Analog vs Virtual, Mano A Mano – Roland Jupiter-8 vs. OP-X PRO-II

The Roland Jupiter-8 and OP-X PRO-II go mano a mano in this analog vs virtual analog comparison, via virtualoberheim.

Here’s what they have to say about the comparison:

Comparing some factory presets of the Roland Jupiter-8 to the cloned ones in the Jupiter-8 Collection bank for the SonicProjects OP-X PRO-II virtual analog VSTi synth.

The original Jupiter-8 clips were recorded by Paolo Di Nicolantonio from and were licensed for this comparison.

The cloned presets in OP-X PRO-II were modeled by ear after these clips and are available in the “Jupiter-8 Collection” bank which can be downloaded here.

The flexible engine of OP-X PRO-II allows to mimic the character and sounds of several different synths. These direct comparison examples show that it works quite well for the Jupiter-8.

Check out the comparison and let us know what you think!

27 thoughts on “Analog vs Virtual, Mano A Mano – Roland Jupiter-8 vs. OP-X PRO-II

  1. OPX is a remarkable Virtual Instrument but the lack of true DAW integration on Mac is a killer. Surely it can’t be that difficult to port across can it? When something is THIS good (which OPX is), it’s a real shame. It’s one of the few VSTs that I would actually use.

  2. I have OPX-Pro II for Mac. In order to record into a daw, you can use Soundflower to make the audio play through the computer/interface sound card. There is some adjustment you must do in the audio inputs and outputs, but all in all, it is not too complicated. Still one of the best vst investments I’ve ever made. DAW integration however would make this everyone’s go to synth.

    1. Agreed with Soundflower and virtual audio connections but what is with MIDI integration within your DAW? A good thing I have both Mac and PC. Yes, OPX is one awesome sounding VST. Excellent!

  3. A convincing model, well programmed presets!

    The endless debate: A good VA can do 95% identical emulations of analog hardware.

    Where that 5% is lost is in the extreme edges of analog behavior: complex clipping, audio-range LFOs, weird quirks in circuit designs, and cranked res. None of the Jupiter patches covered any of this ground.

    You can totally nail a “polite” (though complex and beautiful) subtractive poly analog in software. It would be much harder to perfectly model the multi-stage distortions of an Arturia MiniBrute, the razor-sharp hard sync of a Moog Prodigy, or the non-aliasing semi-ultrasonic pitches you can get from a self-oscillating filter swept up to and above above your hearing range.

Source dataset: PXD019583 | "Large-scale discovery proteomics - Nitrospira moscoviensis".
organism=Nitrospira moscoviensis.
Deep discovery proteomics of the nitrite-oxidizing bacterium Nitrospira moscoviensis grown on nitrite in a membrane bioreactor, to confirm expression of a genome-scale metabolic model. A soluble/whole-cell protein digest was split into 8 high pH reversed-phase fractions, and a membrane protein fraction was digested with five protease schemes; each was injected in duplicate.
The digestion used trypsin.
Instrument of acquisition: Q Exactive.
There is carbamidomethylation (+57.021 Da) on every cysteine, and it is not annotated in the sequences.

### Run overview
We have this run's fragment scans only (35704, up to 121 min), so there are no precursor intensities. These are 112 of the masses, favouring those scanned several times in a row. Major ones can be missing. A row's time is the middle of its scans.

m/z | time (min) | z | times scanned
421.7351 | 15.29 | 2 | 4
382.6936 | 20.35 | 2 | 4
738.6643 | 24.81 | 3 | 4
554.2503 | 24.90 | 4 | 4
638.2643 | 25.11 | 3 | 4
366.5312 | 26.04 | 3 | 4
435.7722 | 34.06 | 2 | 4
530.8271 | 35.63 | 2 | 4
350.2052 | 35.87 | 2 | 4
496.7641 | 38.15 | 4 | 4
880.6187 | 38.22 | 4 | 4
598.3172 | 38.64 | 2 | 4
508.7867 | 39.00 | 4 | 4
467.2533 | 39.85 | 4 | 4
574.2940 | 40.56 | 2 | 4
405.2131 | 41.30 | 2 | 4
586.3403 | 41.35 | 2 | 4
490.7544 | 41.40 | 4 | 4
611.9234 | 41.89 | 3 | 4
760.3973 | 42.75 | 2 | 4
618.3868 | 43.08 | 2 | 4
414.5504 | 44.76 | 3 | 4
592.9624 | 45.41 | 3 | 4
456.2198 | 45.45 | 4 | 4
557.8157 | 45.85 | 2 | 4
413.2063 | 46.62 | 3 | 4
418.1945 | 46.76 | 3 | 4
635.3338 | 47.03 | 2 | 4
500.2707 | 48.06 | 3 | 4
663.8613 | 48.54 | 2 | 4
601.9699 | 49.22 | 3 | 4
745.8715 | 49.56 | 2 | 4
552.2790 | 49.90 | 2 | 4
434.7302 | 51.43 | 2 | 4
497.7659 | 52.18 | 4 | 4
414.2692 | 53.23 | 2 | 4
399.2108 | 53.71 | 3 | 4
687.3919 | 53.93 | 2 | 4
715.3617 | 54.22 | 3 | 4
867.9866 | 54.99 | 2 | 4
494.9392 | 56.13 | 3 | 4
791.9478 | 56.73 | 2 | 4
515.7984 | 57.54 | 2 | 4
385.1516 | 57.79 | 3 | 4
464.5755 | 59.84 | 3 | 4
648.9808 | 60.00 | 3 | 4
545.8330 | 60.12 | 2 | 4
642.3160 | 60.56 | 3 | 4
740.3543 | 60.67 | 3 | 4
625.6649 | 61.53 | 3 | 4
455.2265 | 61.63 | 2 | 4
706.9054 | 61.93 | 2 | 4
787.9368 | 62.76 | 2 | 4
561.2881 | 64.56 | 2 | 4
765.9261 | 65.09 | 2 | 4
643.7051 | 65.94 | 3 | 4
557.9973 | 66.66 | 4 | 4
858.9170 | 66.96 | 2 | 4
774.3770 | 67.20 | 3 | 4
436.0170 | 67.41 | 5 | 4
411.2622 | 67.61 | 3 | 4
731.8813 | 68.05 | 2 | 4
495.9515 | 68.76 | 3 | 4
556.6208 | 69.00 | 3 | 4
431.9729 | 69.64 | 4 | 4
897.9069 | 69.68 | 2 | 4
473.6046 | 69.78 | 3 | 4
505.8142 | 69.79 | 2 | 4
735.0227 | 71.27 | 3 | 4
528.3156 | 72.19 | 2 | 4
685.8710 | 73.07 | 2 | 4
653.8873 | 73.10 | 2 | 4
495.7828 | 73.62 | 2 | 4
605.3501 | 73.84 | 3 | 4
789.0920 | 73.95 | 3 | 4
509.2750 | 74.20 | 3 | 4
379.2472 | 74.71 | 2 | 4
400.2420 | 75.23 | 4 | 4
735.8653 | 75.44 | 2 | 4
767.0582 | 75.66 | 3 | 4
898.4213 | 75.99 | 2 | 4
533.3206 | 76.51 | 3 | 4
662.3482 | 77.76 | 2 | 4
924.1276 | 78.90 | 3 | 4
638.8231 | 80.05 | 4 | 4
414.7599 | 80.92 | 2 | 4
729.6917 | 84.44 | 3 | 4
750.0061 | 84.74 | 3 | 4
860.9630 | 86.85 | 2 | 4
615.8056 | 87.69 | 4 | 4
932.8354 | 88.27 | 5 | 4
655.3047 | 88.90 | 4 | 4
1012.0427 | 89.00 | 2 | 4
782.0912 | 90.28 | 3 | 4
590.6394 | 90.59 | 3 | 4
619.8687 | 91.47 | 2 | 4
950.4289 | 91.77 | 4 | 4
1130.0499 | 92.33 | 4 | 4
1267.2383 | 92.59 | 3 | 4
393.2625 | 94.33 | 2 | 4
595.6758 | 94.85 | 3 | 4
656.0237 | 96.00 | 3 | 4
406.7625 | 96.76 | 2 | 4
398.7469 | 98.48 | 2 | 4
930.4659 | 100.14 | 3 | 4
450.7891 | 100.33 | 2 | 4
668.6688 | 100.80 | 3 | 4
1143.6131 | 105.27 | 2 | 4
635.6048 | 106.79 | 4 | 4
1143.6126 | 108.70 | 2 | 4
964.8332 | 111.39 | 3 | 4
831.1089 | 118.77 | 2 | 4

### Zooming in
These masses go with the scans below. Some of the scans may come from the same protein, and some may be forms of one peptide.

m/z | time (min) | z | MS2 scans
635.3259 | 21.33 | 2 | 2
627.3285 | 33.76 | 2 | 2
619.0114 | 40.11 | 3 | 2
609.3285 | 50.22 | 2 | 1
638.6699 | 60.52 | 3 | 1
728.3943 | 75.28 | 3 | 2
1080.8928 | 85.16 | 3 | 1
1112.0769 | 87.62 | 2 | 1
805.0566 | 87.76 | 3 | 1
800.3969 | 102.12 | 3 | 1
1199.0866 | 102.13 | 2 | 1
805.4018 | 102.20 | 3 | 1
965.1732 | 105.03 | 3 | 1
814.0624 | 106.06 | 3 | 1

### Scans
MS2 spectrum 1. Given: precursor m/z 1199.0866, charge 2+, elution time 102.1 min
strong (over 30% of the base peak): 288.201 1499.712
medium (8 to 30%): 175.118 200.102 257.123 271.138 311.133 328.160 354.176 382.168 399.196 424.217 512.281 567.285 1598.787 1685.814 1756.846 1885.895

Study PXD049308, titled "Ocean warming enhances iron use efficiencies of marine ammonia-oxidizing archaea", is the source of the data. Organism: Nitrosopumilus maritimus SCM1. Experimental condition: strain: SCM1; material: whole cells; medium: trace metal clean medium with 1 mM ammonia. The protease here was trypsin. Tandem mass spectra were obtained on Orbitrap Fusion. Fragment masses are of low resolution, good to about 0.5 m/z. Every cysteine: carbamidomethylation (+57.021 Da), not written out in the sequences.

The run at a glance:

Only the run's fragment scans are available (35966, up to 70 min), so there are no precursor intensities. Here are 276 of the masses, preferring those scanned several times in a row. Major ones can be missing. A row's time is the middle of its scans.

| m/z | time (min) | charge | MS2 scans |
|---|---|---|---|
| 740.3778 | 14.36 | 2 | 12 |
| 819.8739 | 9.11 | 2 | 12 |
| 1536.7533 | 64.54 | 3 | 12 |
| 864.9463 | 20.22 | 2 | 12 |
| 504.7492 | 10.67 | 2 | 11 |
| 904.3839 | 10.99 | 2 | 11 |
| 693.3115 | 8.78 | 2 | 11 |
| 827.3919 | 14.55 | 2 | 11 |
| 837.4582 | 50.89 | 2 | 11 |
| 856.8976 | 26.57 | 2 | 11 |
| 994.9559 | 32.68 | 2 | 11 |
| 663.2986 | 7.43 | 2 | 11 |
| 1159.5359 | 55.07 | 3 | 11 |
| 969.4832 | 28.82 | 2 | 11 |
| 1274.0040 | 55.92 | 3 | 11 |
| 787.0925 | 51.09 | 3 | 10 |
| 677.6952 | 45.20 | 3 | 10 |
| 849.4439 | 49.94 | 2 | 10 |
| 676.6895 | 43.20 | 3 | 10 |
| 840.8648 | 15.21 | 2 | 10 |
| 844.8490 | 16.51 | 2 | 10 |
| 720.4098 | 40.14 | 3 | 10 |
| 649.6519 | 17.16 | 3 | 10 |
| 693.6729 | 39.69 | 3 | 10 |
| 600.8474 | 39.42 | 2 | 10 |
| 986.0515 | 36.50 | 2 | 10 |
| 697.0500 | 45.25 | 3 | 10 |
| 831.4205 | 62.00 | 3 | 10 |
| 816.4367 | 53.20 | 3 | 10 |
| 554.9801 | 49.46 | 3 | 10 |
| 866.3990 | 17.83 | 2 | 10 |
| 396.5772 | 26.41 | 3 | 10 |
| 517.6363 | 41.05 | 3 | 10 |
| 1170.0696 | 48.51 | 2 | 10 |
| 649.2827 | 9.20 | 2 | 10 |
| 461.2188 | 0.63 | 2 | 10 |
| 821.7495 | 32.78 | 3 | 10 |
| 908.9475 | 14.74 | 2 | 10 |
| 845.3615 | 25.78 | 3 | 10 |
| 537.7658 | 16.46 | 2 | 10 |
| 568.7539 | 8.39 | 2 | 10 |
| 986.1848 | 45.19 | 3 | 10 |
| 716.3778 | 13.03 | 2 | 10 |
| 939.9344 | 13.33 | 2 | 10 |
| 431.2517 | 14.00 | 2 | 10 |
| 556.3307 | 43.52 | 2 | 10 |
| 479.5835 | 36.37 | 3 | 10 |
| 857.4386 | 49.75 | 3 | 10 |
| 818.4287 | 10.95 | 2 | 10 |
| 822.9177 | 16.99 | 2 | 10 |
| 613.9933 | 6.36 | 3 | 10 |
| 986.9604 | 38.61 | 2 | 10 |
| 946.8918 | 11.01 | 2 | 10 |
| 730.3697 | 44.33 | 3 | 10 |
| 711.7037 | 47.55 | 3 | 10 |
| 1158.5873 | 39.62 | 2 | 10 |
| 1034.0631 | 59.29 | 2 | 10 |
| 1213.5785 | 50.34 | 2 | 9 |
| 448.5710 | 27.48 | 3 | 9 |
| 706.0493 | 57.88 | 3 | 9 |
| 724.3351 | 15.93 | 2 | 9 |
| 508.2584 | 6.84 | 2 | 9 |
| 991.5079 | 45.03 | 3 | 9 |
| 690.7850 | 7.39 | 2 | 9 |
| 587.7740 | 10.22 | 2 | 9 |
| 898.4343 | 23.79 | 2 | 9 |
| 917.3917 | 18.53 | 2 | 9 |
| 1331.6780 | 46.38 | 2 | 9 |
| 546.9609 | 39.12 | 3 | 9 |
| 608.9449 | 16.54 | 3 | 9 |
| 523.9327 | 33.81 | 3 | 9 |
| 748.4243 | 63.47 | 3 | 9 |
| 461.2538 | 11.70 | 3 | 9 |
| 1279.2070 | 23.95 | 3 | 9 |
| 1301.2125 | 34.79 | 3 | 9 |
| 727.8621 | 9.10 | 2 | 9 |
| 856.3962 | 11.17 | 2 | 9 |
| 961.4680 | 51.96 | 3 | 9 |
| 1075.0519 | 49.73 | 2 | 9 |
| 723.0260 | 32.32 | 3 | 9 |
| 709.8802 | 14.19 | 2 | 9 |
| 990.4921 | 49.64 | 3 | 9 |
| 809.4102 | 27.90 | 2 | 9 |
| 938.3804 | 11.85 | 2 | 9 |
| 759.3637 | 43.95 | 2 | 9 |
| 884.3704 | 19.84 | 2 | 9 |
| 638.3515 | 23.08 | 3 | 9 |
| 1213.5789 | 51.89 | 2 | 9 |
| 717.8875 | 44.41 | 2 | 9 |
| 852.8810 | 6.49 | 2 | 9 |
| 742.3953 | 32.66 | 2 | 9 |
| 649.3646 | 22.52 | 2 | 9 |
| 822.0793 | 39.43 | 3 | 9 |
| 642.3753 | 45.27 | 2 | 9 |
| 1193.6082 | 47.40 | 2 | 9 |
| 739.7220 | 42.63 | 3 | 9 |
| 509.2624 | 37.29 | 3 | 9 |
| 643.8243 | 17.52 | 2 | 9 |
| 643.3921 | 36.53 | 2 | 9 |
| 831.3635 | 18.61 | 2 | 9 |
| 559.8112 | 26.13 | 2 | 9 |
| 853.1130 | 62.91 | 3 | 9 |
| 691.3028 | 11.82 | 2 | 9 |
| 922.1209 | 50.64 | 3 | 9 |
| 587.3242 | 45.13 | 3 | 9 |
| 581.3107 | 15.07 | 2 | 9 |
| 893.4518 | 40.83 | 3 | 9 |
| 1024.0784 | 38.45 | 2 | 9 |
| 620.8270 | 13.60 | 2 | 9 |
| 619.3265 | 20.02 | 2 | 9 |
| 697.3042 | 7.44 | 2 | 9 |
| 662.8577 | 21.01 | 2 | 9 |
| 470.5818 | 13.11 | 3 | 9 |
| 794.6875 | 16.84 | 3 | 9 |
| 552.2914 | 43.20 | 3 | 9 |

It probably takes 4x the current DSP limits to really get a softsynth that will fool someone who is familiar with the extreme edges of sound. Even if you don’t use many of those sounds, they’re fun to play with and the only place you can get them is with analog hardware.

    Still, fantastic great programming!

  4. there is a comparison floating around between the Native-Instruments Moog emulation and the original that includes high resonance filter sweeps (I think you can find it on Gearslutz). Probably the closest I have ever heard in terms of analog emulations… I literally could not even tell one from the other. The amount of ground covered since even 5 years ago still blows my mind

  5. I’m always puzzled by these sorts of things. I always thought the idea of a synthesizer was to create NEW sounds, not imitate old ones.

    I really don’t care if a soft-synth can be made to sound like a 40 year old synth, or a 30 year old synth. My view is that if a soft synth can make sounds I find interesting, inspiring, and useful, it’s a great synth.

    And, so far, I’ve found many soft synths that meet this test!

    1. The reason these comparisons are done is to show that software is capable of doing the same thing that a hardware vintage analogue can do. As an above posted mentioned, it will sound like the original piece of hardware 95% of the time. There are a great number of elitist people who dismiss software because it doesn’t sound exactly like the original hardware, therefore they will not buy or use it. Also, In doing cover work of 80’s music, people expect the sound to be like the original piece of music, therefore it is necessary for your software to sound as close to the original as possible. Also, you can still come up with your own original sounds just as well as a hardware piece.